ROTHERAM, William (by 1519-59), of Lincoln.

Published in The History of Parliament: the House of Commons 1509-1558, ed. S.T. Bindoff, 1982
Available from Boydell and Brewer



Apr. 1554

Family and Education

b. by 1519, ?s. of William Rotheram of Lincoln. m. Alice (?Broxholme), 1s. 2da.1

Offices Held

Sheriff, Lincoln 1545-6, alderman by 1551-9, mayor 1554-5, j.p. by 1559.2


William Rotheram’s parentage has not been traced but he could have been the son of William Rotheram, sheriff of Lincoln in 1529. About 1540 he made a bid for the Blackfriars at Lincoln, but the property went instead to John Bellow and John Broxholme, whom Rotheram was to describe in his will as his brother-in-law. In 1551, with three other aldermen including William Alanson, Rotheram tried to establish cloth-finishing at Lincoln by setting up a mill and dyehouse; their aim was to relieve unemployment but the scheme was not a success.3

Rotheram’s election to the second Marian Parliament has the appearance of an interlude in the representation of Lincoln by George St. Poll, its recorder, and Robert Farrar, secretary to the 2nd Earl of Rutland. Why on this occasion Rotheram replaced St. Poll is not clear, but as in 1555 St. Poll was to gain a knighthood of the shire he may have sought this unsuccessfully in the spring of 1554 and thus cleared the way for Rotheram. (Whether Rotheram benefited similarly in 1555 is not known, since the only name which has survived from that election is Farrar’s; if Rotheram was re-elected he did not align himself with Farrar in opposing one of the government’s bills.) As an alderman and the city’s next choice as mayor Rotheram satisfied the council’s ‘remembrance’ of 1553 that only those who had served in either capacity were eligible for election, and his contribution to the cloth-finishing project showed him to have the city’s welfare at heart. It was a measure of his standing that at about the same time the common council granted Rotheram a lease of the parsonage of Surfleet, Lincolnshire. In 1557 he and Thomas Grantham sold their manor of Wickenby to Gilbert Dighton.4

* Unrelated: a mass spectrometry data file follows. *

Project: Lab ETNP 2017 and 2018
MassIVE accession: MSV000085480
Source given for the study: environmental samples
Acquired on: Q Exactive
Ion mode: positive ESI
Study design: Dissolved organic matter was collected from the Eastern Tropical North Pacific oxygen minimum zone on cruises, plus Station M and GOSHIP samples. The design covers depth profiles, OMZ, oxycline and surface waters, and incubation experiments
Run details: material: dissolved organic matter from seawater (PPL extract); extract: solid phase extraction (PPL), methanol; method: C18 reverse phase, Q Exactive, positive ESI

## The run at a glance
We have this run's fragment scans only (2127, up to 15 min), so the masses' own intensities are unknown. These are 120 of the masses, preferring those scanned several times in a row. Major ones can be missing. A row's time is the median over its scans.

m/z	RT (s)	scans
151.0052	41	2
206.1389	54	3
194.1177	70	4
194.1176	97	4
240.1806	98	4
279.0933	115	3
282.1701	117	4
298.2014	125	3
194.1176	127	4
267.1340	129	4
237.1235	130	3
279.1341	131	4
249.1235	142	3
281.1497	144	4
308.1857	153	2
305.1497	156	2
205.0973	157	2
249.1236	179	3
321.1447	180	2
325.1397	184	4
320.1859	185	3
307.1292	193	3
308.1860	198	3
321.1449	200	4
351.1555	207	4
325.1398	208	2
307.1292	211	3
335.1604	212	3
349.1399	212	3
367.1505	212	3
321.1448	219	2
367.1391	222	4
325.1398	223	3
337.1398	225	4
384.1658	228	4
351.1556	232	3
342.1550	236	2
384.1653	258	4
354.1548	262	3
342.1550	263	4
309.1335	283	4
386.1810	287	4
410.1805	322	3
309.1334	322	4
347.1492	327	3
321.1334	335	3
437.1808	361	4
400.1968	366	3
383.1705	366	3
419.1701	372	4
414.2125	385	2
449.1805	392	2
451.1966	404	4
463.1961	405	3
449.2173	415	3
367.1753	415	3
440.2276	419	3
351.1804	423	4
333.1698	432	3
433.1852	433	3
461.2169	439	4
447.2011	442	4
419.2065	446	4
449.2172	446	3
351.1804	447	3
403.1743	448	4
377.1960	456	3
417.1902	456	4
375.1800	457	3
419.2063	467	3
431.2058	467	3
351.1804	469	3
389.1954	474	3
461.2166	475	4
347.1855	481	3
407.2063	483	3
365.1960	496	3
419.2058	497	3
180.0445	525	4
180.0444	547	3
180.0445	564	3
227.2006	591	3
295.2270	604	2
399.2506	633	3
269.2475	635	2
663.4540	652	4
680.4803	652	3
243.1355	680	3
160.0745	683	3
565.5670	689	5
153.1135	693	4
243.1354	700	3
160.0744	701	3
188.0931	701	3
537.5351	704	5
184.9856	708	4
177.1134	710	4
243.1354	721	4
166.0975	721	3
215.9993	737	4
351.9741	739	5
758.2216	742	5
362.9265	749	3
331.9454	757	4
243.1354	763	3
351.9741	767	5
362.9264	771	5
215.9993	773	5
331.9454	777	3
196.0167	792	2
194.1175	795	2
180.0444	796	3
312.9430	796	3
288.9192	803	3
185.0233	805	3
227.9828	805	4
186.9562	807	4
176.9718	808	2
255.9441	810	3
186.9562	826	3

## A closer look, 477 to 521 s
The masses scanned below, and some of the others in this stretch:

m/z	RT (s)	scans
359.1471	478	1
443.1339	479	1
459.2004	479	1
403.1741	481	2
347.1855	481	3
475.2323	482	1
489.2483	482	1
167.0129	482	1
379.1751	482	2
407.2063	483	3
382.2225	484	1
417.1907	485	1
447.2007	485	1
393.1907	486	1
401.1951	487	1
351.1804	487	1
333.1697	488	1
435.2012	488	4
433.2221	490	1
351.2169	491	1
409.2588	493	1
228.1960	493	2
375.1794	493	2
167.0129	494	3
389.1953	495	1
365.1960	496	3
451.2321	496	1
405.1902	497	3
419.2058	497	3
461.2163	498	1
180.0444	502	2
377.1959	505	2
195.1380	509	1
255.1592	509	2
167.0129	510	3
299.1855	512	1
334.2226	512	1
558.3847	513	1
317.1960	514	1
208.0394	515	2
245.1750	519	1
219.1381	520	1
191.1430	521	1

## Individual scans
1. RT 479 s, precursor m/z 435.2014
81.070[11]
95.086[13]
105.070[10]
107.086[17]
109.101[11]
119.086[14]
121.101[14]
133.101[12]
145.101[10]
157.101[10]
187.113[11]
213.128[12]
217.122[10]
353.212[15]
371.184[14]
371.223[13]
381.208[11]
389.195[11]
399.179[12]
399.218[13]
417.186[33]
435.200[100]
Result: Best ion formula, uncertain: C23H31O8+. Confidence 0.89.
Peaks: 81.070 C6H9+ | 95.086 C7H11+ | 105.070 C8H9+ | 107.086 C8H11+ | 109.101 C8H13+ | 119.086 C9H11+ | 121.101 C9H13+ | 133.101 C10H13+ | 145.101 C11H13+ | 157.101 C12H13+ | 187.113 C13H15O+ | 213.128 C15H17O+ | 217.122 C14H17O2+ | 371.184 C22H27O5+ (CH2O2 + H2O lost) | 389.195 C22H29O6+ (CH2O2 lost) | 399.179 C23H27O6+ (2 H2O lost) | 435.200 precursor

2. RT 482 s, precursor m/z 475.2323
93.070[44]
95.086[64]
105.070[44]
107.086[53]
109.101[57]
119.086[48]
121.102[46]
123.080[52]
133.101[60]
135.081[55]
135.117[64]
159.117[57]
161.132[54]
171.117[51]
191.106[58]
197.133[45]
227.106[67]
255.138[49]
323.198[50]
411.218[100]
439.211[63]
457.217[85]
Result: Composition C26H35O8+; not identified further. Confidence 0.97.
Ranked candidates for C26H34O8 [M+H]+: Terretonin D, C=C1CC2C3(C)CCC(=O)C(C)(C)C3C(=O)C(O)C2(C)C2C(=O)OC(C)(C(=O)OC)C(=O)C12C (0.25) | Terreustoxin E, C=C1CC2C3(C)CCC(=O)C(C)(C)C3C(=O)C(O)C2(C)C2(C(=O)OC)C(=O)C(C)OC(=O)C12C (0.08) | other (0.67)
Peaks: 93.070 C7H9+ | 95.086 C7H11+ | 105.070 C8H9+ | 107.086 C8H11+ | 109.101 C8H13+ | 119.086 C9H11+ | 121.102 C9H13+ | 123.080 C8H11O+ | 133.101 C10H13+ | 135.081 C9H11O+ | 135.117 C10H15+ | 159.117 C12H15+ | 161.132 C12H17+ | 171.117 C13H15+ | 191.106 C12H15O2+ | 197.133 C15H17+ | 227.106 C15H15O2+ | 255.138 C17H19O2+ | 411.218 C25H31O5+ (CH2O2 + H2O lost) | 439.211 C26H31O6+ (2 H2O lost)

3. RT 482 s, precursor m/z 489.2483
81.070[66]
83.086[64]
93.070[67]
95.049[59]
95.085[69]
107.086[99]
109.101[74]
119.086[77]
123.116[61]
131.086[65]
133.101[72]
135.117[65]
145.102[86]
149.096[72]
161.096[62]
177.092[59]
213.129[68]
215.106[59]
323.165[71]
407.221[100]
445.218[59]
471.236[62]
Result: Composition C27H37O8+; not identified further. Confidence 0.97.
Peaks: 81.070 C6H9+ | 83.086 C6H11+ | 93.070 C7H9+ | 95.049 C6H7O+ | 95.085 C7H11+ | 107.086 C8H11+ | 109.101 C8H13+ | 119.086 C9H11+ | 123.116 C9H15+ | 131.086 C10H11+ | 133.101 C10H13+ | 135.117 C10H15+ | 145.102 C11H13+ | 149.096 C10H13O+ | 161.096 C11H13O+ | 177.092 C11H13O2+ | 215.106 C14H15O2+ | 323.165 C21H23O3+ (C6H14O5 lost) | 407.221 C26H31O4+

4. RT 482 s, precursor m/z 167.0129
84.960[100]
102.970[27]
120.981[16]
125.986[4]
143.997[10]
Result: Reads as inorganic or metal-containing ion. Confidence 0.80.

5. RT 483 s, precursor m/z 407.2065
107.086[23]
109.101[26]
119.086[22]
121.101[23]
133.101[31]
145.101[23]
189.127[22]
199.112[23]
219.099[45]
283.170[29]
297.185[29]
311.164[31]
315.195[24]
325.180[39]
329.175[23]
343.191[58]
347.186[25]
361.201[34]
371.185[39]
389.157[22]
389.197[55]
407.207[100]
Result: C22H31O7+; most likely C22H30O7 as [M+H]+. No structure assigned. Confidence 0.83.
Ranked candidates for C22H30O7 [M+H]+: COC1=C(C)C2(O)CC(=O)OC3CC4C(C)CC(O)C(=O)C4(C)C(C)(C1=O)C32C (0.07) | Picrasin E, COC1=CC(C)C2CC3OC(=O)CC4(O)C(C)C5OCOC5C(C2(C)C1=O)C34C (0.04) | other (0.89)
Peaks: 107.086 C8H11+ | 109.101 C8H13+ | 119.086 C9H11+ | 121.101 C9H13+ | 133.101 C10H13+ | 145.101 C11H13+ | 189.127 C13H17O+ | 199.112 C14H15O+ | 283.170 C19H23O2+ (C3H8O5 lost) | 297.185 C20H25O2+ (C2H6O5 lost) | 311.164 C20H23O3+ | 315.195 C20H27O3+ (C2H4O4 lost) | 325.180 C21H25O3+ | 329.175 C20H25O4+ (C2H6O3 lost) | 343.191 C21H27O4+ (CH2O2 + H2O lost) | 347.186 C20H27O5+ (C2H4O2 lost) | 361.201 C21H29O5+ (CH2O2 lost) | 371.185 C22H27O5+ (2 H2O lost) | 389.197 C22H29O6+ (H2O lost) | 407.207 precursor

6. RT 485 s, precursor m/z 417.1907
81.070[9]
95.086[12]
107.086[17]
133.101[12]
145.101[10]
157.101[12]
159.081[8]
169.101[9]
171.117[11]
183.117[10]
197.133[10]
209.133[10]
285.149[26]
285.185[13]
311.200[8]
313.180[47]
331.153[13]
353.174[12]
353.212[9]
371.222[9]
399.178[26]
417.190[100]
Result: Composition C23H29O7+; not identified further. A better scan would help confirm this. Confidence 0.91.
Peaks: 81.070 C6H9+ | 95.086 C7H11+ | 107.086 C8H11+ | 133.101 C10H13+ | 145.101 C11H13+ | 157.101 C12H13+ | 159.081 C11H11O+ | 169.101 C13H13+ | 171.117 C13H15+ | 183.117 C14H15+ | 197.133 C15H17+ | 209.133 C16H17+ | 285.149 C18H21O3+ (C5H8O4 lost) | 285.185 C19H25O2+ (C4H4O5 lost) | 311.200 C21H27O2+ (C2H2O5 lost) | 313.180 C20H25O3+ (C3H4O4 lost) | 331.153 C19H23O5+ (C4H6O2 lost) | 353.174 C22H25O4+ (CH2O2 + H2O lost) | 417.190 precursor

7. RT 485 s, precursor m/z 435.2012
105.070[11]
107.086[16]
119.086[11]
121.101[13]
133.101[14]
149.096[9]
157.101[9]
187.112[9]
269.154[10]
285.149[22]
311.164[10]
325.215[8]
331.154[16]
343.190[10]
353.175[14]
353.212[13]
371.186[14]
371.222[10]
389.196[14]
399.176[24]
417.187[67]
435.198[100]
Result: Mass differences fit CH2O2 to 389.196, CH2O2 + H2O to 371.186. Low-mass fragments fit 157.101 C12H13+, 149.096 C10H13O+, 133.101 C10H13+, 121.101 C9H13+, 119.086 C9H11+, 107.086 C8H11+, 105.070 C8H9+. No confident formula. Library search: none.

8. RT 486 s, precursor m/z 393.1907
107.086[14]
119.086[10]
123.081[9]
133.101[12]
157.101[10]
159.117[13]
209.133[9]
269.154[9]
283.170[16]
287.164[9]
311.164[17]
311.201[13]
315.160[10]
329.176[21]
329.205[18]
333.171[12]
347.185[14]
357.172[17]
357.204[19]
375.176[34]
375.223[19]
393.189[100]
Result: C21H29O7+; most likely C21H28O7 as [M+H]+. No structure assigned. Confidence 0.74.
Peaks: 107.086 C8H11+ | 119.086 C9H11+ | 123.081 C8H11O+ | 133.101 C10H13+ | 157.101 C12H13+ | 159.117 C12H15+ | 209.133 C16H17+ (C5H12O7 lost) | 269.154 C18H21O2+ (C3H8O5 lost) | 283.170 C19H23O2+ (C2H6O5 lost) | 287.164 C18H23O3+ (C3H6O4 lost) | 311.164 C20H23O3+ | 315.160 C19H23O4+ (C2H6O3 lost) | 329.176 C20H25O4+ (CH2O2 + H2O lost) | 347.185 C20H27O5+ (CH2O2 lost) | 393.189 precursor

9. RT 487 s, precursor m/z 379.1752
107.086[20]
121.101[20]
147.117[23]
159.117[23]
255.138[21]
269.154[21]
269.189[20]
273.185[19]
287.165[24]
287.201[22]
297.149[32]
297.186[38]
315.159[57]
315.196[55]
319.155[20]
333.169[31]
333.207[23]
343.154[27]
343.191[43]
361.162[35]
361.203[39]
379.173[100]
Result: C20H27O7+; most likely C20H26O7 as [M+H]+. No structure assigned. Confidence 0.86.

The closing weeks of Rotheram’s life were marred by controversy. On 25 Feb. 1559 the common council voted to expel him from his office of justice of the peace and from the council and aldermanship, to disfranchise him and to debar him from readmission: his offences were that he had behaved himself contemptuously towards the mayor and had broken out of the ward to which he had been committed. On the same day the council sent a representative to London to solicit the discharge of a subpoena that Rotheram had brought against the mayor. It quickly became evident that the council had overreached itself. On 14 Mar. a justice of assize, acting under instructions from the lord keeper, ordered the disfranchisement to be annulled and four days later Rotheram was readmitted; although the ban on his reappointment to office was reaffirmed, this was to be robbed of its effect by his early death.5

Rotheram had made his will on 30 Apr. 1556 and it was proved on 31 May 1559. He asked to be buried in the cathedral, and among other bequests he left £200 to each of his daughters.6

Ref Volumes: 1509-1558

Author: T. M. Hofmann


  • 1. Date of birth estimated from first reference. Associated Architectural Societies’ Reps. and Pprs. xxxix. 243; PCC 12 Chaynay.
  • 2. Associated Architectural Societies’ Reps. and Pprs. xxxix. 217 seq.; J. W. F. Hill, Tudor and Stuart Lincoln, 67; HMC 14th Rep. VIII, 50-51.
  • 3. Associated Architectural Societies’ Reps. and Pprs. xxxix. 243; Hill, 63, 67.
  • 4. HMC 14th Rep. VIII, 47; CPR, 1557-8, p. 334; 1560-3, pp. 545-6.
  • 5. HMC 14th Rep. VIII, 50-51.
  • 6. PCC 12 Chaynay.